Tuesday 30 March 2010

Two More Guilty Pleas in Four Corners Artefact Case

Two of the defendents in the Four Corners Artefacts case pleaded guilty Monday before U.S. District Judge Dale Kimball to illegally trafficking in American Indian artifacts and stealing government property. Each faces a maximum of 12 years in prison and maximum potential fines of $500,000 each. Brent Bullock and Tammy Shumway, both residents of Moab, had initially pleaded not guilty to several felony charges. Sentencing is set for 7th July. After the hearing, federal officials declined to say whether they expect further guilty pleas in the case.
Bullock, 61, sold several ancient Indian items to an undercover operative in 2007, including a blanket fragment for $2,000 and a hoe- like tool for $500, according to court documents. He also offered to sell several ceramic figurines taken from U.S. Bureau of Land Management land. Bullock said he wanted to sell the items because he was in debt, according to a search warrant affidavit. Investigators said Bullock acknowledged to the informant that the items came from public land in Utah but filled out paperwork saying they were from private land in Colorado.

Shumway, who introduced Bullock to the informant, was charged because the 40-year-old woman aided and abetted the deals and signed a falsified paper about the items' origin as a witness, federal officials said.

In U.S. District Court on Monday, Bullock and Shumway acknowledged they knew the items had been illegally dug up from public land in Utah. As part of a plea deal, they each pleaded guilty to one count of trafficking in stolen artifacts and theft of government property. Prosecutors agreed to seek a reduced sentence. [...] Bullock's attorney, Earl Xaiz, said his client was never into artifact collecting for the money and hadn't planned to sell any of them before he was approached by the government informant.
Bullock had reportedly displayed the blanket scrap, fire board and digging tool at the centre of this case in a frame on his living-room wall where anyone could see them, but Bullock had not dug them up himself. His decision to sell them was a financial issue: "He was introduced to someone who was looking for things to buy" said his lawyer. The figures that he also offered to sell Gardiner did not turn up in a search of Bullock's house.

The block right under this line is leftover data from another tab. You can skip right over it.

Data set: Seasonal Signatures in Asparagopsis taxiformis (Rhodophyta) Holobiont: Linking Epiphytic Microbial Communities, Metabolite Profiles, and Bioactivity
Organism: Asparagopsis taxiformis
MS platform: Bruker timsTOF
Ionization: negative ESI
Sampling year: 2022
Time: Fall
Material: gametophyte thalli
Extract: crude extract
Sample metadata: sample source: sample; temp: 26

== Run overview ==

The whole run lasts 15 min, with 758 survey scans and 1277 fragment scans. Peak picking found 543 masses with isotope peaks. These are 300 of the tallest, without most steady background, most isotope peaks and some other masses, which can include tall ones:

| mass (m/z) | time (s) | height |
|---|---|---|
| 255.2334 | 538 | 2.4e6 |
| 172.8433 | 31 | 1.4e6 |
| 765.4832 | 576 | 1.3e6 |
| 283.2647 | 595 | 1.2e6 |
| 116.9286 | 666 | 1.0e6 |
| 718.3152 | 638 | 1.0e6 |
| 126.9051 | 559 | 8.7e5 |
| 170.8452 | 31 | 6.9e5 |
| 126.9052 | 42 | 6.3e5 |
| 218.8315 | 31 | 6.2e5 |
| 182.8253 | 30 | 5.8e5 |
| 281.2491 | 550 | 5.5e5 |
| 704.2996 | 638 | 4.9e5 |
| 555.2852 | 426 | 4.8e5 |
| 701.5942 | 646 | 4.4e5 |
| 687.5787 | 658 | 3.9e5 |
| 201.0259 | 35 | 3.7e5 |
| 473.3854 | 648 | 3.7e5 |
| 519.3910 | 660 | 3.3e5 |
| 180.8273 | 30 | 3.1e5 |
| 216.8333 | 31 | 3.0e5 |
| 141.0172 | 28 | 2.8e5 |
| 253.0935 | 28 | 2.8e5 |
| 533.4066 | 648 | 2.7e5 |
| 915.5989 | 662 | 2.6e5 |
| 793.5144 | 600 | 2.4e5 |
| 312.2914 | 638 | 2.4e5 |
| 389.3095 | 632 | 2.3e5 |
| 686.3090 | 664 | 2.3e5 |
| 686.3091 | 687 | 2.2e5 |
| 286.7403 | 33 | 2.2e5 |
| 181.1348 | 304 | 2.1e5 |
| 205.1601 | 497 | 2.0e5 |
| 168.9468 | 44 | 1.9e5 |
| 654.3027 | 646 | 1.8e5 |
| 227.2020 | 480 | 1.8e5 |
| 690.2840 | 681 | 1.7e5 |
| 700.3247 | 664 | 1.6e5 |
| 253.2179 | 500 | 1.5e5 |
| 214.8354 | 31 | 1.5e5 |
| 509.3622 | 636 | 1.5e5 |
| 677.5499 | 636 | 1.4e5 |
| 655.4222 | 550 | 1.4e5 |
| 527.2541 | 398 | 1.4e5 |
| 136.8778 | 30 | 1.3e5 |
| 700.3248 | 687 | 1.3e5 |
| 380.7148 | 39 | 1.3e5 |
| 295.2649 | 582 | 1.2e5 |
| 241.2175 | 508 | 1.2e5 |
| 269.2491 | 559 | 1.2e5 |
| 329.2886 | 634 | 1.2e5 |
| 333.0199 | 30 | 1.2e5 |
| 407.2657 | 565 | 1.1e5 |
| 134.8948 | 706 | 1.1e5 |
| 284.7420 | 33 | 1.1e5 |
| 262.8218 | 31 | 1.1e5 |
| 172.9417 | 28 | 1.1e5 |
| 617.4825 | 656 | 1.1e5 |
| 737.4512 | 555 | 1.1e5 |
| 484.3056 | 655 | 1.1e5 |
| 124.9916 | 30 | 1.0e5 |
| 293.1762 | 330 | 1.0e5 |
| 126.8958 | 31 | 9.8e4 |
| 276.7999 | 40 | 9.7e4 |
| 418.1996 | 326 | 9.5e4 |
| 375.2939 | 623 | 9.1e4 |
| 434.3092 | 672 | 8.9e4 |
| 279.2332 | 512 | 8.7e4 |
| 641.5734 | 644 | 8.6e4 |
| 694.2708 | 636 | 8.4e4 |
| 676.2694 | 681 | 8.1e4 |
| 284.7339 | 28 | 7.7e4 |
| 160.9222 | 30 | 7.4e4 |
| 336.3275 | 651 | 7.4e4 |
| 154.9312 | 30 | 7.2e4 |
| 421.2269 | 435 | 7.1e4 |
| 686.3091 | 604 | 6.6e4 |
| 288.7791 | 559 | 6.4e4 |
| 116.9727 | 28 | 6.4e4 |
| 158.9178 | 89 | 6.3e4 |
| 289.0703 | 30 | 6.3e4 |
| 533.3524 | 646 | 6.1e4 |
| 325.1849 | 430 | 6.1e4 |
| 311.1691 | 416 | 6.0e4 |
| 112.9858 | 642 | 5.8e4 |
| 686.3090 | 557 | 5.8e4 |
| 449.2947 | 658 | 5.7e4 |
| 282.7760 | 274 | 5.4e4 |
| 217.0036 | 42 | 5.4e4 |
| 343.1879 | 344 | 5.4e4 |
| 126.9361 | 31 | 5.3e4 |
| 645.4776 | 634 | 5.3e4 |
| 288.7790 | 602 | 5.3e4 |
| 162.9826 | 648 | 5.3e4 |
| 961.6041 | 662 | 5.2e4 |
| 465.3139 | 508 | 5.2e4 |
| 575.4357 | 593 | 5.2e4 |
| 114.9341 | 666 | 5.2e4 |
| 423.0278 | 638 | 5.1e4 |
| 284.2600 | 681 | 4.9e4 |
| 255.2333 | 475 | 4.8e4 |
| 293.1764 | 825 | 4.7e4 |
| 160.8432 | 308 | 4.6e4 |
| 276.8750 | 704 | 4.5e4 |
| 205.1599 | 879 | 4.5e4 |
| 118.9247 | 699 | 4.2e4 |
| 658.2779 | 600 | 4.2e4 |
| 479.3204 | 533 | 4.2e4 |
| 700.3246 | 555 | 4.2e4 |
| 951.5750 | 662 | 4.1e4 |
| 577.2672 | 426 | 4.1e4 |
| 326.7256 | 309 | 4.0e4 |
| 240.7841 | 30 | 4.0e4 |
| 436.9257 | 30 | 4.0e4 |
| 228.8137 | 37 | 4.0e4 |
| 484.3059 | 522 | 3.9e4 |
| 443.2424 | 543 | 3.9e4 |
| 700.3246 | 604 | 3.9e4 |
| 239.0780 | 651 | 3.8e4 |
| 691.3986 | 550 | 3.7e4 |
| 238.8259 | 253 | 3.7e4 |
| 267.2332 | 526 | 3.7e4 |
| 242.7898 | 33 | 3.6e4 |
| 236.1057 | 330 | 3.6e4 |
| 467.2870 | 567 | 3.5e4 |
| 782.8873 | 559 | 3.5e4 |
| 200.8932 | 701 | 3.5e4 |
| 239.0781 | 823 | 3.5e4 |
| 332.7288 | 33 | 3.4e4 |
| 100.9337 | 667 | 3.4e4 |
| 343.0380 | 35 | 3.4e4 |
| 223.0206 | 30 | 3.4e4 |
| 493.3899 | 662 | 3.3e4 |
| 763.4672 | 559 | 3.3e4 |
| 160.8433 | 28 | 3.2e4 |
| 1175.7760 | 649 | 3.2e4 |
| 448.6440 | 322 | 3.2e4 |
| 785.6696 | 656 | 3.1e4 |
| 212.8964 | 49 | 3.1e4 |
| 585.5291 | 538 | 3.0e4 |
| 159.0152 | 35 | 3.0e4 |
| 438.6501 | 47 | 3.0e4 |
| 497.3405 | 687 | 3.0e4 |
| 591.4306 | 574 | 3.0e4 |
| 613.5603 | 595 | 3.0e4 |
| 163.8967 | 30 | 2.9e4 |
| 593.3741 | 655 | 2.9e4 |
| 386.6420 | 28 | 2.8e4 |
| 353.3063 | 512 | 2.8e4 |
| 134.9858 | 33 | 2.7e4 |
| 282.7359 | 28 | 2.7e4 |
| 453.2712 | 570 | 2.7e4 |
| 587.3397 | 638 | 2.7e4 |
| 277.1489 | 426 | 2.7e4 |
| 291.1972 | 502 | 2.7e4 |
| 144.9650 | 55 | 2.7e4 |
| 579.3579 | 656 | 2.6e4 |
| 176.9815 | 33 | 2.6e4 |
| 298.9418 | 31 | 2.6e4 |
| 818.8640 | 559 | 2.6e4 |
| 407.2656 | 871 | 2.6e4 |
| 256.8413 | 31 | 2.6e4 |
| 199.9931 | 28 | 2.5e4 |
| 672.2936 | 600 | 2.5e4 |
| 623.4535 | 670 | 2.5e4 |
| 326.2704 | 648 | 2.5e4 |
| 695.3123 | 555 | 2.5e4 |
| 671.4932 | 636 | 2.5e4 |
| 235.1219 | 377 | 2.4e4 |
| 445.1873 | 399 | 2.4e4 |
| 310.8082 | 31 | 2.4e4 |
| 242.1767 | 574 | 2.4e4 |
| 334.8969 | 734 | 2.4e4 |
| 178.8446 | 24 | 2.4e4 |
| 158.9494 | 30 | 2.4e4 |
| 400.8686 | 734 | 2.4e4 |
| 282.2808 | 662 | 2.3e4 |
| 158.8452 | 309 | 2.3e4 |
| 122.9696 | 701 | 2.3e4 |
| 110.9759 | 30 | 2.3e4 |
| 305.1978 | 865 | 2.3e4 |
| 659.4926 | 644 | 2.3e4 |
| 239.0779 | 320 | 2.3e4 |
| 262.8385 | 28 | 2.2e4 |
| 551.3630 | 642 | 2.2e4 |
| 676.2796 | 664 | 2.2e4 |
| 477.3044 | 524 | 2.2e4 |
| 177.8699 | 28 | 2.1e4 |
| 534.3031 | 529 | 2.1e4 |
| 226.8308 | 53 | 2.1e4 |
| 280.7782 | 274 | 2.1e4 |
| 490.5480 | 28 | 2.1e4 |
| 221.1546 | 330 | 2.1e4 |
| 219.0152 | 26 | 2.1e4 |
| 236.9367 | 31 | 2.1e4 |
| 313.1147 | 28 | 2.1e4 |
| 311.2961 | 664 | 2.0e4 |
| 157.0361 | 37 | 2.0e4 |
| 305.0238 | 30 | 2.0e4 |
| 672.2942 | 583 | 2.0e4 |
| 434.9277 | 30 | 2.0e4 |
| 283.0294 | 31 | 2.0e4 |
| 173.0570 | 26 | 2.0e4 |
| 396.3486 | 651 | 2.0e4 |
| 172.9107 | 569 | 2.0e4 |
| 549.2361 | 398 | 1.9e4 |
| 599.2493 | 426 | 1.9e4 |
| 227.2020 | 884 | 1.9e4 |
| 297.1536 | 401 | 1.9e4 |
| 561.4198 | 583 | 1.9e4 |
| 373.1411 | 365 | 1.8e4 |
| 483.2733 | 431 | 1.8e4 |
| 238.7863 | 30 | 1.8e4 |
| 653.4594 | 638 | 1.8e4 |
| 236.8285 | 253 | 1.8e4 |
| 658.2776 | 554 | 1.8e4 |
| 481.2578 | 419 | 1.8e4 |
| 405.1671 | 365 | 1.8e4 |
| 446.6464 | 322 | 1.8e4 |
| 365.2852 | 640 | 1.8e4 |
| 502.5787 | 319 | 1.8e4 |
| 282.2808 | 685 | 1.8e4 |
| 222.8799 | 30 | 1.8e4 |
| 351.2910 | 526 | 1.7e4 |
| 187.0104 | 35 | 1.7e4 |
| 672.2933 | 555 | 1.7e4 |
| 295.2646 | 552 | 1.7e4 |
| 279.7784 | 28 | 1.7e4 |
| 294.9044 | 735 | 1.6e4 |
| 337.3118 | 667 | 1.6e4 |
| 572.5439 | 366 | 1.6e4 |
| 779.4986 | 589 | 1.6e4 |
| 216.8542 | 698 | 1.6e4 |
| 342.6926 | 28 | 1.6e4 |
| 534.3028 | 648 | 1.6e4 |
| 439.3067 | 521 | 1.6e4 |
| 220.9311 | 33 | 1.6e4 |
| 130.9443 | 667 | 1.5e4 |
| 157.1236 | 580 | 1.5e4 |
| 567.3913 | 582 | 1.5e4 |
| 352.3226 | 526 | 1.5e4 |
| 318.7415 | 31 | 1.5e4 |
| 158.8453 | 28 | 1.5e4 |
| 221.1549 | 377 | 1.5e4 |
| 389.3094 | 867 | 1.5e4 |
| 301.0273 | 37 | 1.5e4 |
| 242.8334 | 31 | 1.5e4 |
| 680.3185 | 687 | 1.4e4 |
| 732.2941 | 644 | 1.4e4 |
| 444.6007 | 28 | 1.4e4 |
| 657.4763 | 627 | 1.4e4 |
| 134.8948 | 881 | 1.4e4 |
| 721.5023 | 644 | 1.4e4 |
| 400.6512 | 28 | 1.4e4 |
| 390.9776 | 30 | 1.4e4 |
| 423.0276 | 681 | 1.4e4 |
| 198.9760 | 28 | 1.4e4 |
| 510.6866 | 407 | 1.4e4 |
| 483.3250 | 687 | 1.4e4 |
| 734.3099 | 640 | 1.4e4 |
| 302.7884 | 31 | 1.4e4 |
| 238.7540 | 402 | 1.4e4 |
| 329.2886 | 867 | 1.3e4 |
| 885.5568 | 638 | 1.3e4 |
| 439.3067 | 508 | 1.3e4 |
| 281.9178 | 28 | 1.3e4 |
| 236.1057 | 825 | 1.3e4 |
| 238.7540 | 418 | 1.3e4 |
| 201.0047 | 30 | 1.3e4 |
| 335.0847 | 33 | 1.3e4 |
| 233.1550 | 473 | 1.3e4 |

These were among the earliest to be resolved following one of the USA's largest investigations into artefact looting on public and tribal lands in the Southwest. Of the 26 indicted on June 10th, two defendants committed suicide shortly after the charges were announced. Two others, a mother and daughter from Blanding, pleaded guilty and were sentenced to probation in September. The State's informant Ted Gardiner died March 1 from a self-inflicted gunshot after a standoff with police in a Salt Lake City suburb. This has apparently delayed the trial of antiquities dealer Robert Knowlton. Trials for several other defendants are scheduled for this spring and summer.

Patty Henetz "
Two plead guilty in artifacts trafficking" Salt Lake Tribune 30th March 2010.
Mike Stark (The Associated Press)
2 Utahns plead guilty in sweeping artifacts case Mar 29 2010.
Fox News Video here:
2 suspects in Utah artifacts case take plea deals
Tammy Shumway is apparently the widow of Earl Shumway, convicted 15 years ago of looting graves for artifacts to sell.

UPDATE: Derek Fincham writes (this is also featured on the new DePaul's Art and Cultural Heritage Legal Society blog):
Neither of these defendants will likely receive anything close to the statutory maximum. That is because when a defendant enters into a plea deal, they do so in most cases to achieve a recommendation from prosecutors on sentencing; which will often fall far below the maximum sentences. This should not be construed as authorities in the United States not taking these crimes seriously — rather a reflection of the general criminal procedures when plea agreements are reached.
He also fills in some of the details for his readers on notorious antiquities looter Earl Shumway:
Shumway became a national figure in the 1980's, who boasted that he began looting at three years old with his father. He sold a large collection of over thirty prehistoric baskets and sold them for a great deal. Though he was prosecuted for selling those baskets, he cooperated with authorities and only received probation. He went right back to looting, using a helicopter and even lookouts to avoid authorities. He boasted to the media that he could never be apprehended. Though he was not caught in the act of looting, authorities did secure a conviction using DNA evidence found on Mountain Dew soda cans he left in the areas he looted. In 1995 he received a 5-year prison sentence which sent a message that Federal agents and prosecutors took this kind of crime seriously.

Earl Shumway: here (New York Times), here (DNA on cigarette butt), here , picture of him leaving court, and here.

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